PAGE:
Can We Talk? Is Your Busyness Your Fault?
Give your family some new rules and lessen your burden.
By Connie Merritt
During my speaking engagements, I ask a simple question: “What makes you busy?” The answers have convinced me that taking control of your “busy” at home presents a set of challenges different from those you must face on the job.
Home responsibilities as a working parent – single or married – will tip you into the “busy danger zone.” If you’re trying to do it all at home, take heart! With a little planning and tweaking of your at-work strategies, you can transform your crazy busy to a designed busy at home.
Round Up the Troops
The best way to make a change in the tone of your home is by setting realistic goals. Is your household in chaos? Shoot for ordered messiness. You don’t have to be a dictator, killjoy or tyrant to institute a less busy, more peaceful home. It begins with a mandatory household meeting. You gather with all the household members, including your partner, housemates, children and boarders. Tell everyone something they’d like to hear: “We’re going to have a family meeting so that our lives will be more fun.” It’s mandatory attendance. Don’t worry if you get lots of sighs, gripes and eye rolling.
This meeting can be the start of you getting some help from the members of your household. Tell them why you need their help: Your busyness around the house is starting to take its toll in a major way – but if everyone pitches in, it won’t be so bad. Promise them that you’re asking for these changes with only one goal in mind – a happier home.
Another order of business for the family meeting is for each person to map out his or her schedule for the next six months (or year). This is important because you’ll not only give each person a voice, but you also teach valuable life skills. Each person needs to list every important, save-the-day event he or she has coming up, as well as all the regularly scheduled activities. Don’t forget to produce everyone’s sports schedules.
After individual schedules are made, get everyone on the same page, literally. Post a master calendar in the kitchen so each family member gets a better view (and sense) of working together as a team.
Start by having a whiteboard on the fridge with the week’s menu and prep assignments posted. In the beginning, a parent will have to be the menu dictator until the entire family starts taking initiative and responsibility. For example, the whole chicken can be washed, seasoned and put in the oven by a teenager; the frozen veggies can be microwaved by a pre-teen; the rice directions can be followed by your mate; and even a young child can concoct a dessert with flavored yogurt and fruit. In the summer, you can teach everyone the basics of grilling, and winter time is perfect for an everything-but-the-kitchen-sink soup in the slow cooker.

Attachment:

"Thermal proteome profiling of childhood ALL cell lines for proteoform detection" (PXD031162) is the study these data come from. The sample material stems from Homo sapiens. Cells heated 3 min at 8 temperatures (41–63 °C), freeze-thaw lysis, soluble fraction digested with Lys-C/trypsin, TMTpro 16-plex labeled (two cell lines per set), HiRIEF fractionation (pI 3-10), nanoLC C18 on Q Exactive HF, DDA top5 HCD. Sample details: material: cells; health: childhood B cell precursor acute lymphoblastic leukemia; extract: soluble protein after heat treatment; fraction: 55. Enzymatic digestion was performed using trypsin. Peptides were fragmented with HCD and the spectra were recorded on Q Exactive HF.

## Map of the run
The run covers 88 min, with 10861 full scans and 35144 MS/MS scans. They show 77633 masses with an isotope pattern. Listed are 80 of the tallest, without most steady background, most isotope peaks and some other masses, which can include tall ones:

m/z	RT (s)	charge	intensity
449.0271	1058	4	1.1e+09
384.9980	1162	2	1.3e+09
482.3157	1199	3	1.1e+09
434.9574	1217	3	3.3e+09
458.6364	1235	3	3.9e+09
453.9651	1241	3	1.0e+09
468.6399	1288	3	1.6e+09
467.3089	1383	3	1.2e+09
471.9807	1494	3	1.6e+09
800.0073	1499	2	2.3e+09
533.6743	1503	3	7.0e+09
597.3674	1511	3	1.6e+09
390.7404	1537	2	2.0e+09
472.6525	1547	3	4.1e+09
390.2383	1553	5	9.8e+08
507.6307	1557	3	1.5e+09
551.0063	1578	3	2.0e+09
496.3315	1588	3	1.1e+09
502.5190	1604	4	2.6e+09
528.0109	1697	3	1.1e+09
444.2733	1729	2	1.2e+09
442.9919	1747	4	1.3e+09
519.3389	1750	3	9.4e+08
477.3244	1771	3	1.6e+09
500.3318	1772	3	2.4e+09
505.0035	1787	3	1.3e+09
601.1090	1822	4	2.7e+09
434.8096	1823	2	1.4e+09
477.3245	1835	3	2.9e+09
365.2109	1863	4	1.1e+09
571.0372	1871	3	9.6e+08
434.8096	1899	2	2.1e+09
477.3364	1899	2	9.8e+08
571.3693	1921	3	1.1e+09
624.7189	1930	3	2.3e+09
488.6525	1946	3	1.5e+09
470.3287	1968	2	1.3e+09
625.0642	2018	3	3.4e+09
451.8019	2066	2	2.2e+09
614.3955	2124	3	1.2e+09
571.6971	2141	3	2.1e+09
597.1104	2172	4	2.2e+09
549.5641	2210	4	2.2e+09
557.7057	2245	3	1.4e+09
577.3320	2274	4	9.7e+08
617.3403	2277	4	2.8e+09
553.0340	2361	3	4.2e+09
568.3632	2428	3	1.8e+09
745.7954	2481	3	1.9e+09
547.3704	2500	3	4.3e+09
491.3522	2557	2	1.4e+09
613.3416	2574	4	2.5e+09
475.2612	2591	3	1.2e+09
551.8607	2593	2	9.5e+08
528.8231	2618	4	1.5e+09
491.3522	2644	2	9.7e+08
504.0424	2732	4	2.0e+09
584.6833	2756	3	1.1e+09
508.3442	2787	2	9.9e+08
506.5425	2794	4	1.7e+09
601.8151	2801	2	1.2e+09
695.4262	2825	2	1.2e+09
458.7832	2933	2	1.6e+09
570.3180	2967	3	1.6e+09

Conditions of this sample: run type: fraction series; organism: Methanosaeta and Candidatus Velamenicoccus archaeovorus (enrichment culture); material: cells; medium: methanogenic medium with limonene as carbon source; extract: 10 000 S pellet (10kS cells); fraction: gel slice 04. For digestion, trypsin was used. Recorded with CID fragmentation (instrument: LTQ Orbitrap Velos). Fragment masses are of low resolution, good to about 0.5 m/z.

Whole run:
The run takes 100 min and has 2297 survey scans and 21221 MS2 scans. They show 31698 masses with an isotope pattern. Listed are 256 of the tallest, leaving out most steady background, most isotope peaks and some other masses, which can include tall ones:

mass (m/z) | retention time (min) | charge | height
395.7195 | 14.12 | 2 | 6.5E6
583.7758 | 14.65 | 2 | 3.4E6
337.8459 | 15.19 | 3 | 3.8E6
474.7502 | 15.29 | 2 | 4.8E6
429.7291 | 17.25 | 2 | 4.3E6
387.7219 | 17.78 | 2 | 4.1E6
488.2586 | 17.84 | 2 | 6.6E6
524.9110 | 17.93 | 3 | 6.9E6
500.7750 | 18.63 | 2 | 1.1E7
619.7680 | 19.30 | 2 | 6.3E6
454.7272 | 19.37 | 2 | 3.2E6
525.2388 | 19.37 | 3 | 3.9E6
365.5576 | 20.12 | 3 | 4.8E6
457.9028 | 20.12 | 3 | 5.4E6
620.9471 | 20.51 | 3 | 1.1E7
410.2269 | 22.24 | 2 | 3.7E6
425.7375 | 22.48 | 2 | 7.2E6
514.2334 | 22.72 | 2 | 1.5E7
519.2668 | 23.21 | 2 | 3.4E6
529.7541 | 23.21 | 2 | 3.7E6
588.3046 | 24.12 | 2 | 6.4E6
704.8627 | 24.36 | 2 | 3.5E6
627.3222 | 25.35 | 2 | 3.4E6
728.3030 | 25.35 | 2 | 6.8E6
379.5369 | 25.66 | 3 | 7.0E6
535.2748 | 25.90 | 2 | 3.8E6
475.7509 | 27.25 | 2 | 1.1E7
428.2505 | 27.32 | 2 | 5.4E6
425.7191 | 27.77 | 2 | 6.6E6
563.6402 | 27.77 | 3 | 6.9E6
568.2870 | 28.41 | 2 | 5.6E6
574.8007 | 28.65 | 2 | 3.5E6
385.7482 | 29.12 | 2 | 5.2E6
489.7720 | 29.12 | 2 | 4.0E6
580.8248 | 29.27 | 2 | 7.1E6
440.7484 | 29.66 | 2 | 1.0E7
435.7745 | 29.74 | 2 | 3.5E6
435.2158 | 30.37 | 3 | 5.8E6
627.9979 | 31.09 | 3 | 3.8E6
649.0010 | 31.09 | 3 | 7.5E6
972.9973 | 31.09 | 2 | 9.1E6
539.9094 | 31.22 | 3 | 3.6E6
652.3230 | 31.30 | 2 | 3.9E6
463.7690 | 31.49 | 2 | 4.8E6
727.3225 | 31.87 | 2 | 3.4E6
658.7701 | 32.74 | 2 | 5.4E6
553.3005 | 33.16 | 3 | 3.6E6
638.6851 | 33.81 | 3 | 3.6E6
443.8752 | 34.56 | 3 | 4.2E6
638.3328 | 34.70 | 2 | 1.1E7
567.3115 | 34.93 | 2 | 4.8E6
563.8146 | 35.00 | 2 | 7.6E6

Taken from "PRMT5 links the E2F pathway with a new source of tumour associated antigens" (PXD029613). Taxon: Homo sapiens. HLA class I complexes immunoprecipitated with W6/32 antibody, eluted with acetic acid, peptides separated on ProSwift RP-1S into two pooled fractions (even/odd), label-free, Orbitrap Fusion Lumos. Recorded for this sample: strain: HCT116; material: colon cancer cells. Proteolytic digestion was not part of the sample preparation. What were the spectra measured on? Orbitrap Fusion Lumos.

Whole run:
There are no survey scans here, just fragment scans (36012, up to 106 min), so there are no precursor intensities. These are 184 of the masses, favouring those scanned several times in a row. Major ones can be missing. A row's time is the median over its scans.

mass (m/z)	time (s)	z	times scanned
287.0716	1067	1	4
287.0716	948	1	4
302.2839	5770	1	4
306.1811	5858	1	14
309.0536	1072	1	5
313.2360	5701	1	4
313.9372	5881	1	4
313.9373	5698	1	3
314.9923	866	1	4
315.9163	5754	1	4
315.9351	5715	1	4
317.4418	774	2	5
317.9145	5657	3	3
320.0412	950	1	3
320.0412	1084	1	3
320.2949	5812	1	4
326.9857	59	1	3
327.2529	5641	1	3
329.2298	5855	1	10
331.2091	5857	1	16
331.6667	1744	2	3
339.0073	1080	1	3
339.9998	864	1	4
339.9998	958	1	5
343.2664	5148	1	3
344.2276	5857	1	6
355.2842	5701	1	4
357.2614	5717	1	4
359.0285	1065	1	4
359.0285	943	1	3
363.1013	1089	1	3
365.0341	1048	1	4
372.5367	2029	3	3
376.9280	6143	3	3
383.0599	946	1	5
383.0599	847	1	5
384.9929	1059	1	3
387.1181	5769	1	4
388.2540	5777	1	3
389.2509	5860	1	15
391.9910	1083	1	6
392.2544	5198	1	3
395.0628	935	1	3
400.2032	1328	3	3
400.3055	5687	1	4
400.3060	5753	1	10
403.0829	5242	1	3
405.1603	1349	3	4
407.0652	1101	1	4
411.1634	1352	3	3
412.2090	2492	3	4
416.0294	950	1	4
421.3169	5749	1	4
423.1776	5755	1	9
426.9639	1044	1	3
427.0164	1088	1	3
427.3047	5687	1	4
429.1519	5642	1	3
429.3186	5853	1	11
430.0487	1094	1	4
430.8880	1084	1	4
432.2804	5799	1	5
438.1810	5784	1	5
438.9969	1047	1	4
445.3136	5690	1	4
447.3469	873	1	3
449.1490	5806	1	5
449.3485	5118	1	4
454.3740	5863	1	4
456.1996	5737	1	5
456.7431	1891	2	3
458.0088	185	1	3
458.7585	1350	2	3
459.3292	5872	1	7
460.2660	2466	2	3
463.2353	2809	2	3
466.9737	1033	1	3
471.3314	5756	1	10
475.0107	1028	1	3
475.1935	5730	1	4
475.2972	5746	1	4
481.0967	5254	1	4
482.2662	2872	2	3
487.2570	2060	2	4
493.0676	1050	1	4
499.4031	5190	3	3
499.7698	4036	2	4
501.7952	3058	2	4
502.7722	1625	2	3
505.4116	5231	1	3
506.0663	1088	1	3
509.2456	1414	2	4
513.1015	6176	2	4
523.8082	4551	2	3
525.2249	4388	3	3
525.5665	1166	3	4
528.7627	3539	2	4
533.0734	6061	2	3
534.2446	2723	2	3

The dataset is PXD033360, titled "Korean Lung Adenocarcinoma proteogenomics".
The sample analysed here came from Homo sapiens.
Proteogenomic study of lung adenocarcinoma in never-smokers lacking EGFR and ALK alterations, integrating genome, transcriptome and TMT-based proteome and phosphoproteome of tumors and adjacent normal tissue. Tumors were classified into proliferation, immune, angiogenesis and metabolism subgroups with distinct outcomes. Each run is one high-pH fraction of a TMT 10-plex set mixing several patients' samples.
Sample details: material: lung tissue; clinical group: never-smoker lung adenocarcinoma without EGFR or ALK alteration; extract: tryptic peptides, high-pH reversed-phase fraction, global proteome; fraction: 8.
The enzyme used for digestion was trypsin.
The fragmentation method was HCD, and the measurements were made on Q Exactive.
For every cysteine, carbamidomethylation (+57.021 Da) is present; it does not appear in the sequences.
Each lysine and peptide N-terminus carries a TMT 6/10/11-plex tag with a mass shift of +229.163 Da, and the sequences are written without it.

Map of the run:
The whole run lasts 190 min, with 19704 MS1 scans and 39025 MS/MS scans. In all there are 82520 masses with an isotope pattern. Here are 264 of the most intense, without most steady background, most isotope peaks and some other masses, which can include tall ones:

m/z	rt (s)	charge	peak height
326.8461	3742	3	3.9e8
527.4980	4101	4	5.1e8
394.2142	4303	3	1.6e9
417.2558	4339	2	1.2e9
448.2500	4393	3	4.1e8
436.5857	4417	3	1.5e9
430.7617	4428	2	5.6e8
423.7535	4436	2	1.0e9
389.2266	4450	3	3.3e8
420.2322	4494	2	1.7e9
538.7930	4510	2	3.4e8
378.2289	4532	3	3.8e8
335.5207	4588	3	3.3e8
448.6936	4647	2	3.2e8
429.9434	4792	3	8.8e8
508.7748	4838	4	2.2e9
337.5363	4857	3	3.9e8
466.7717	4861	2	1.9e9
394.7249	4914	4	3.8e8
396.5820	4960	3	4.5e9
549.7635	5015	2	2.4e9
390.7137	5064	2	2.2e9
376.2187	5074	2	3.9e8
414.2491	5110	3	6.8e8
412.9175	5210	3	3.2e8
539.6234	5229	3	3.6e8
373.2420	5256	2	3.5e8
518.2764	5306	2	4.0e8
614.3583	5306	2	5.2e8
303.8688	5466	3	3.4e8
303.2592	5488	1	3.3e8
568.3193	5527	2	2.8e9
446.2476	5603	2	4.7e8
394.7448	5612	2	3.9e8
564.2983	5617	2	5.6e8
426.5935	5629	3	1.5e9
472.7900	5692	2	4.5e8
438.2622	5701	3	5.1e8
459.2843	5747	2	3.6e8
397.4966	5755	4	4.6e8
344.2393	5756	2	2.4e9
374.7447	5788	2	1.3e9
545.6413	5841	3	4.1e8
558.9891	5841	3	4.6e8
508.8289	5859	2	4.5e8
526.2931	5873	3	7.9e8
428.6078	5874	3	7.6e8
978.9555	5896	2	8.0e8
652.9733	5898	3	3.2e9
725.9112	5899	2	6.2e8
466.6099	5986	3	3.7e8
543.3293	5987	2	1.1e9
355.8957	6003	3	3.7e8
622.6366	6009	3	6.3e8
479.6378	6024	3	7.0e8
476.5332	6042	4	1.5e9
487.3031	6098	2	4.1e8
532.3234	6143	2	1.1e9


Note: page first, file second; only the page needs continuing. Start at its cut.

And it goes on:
Institute rules that apply to such activities as surfing the Internet, gaming, instant messaging, e-mailing and social networking, whether on a desktop, laptop or handheld device. House rules apply to everyone. A few examples include: “No electronics during meals”; “Black screens from 10 p.m. to 6 a.m.”; or “30-minute online shopping sessions.”
Do we really have to watch reruns of Two and a Half Men or The Office every night and have the nightly news as background noise for dinner? Turn off the tube.
- Make rules for hours of operation. TV can’t be the background soundtrack for your home life!
- Leverage viewing time as a reward for chores done by teens and children.
- Make family night at the movies an event. Get a brand-new DVD that everyone can agree on, prepare some movie munchies and have fun.
Often you think you need a week’s sleep when all you need is a long bath with some quiet in the house. A quick recharging of the batteries ensures you’ll be much more present for the rest of the night.
This is an edited and condensed excerpt from Connie Merrit’s book Too Busy for Your Own Good: Get More Done in Less Time –With Even More Energy
is a nurse, life coach, business owner and frequent speaker. She will present an education session on the topic of time management at the Toastmasters International Convention in August.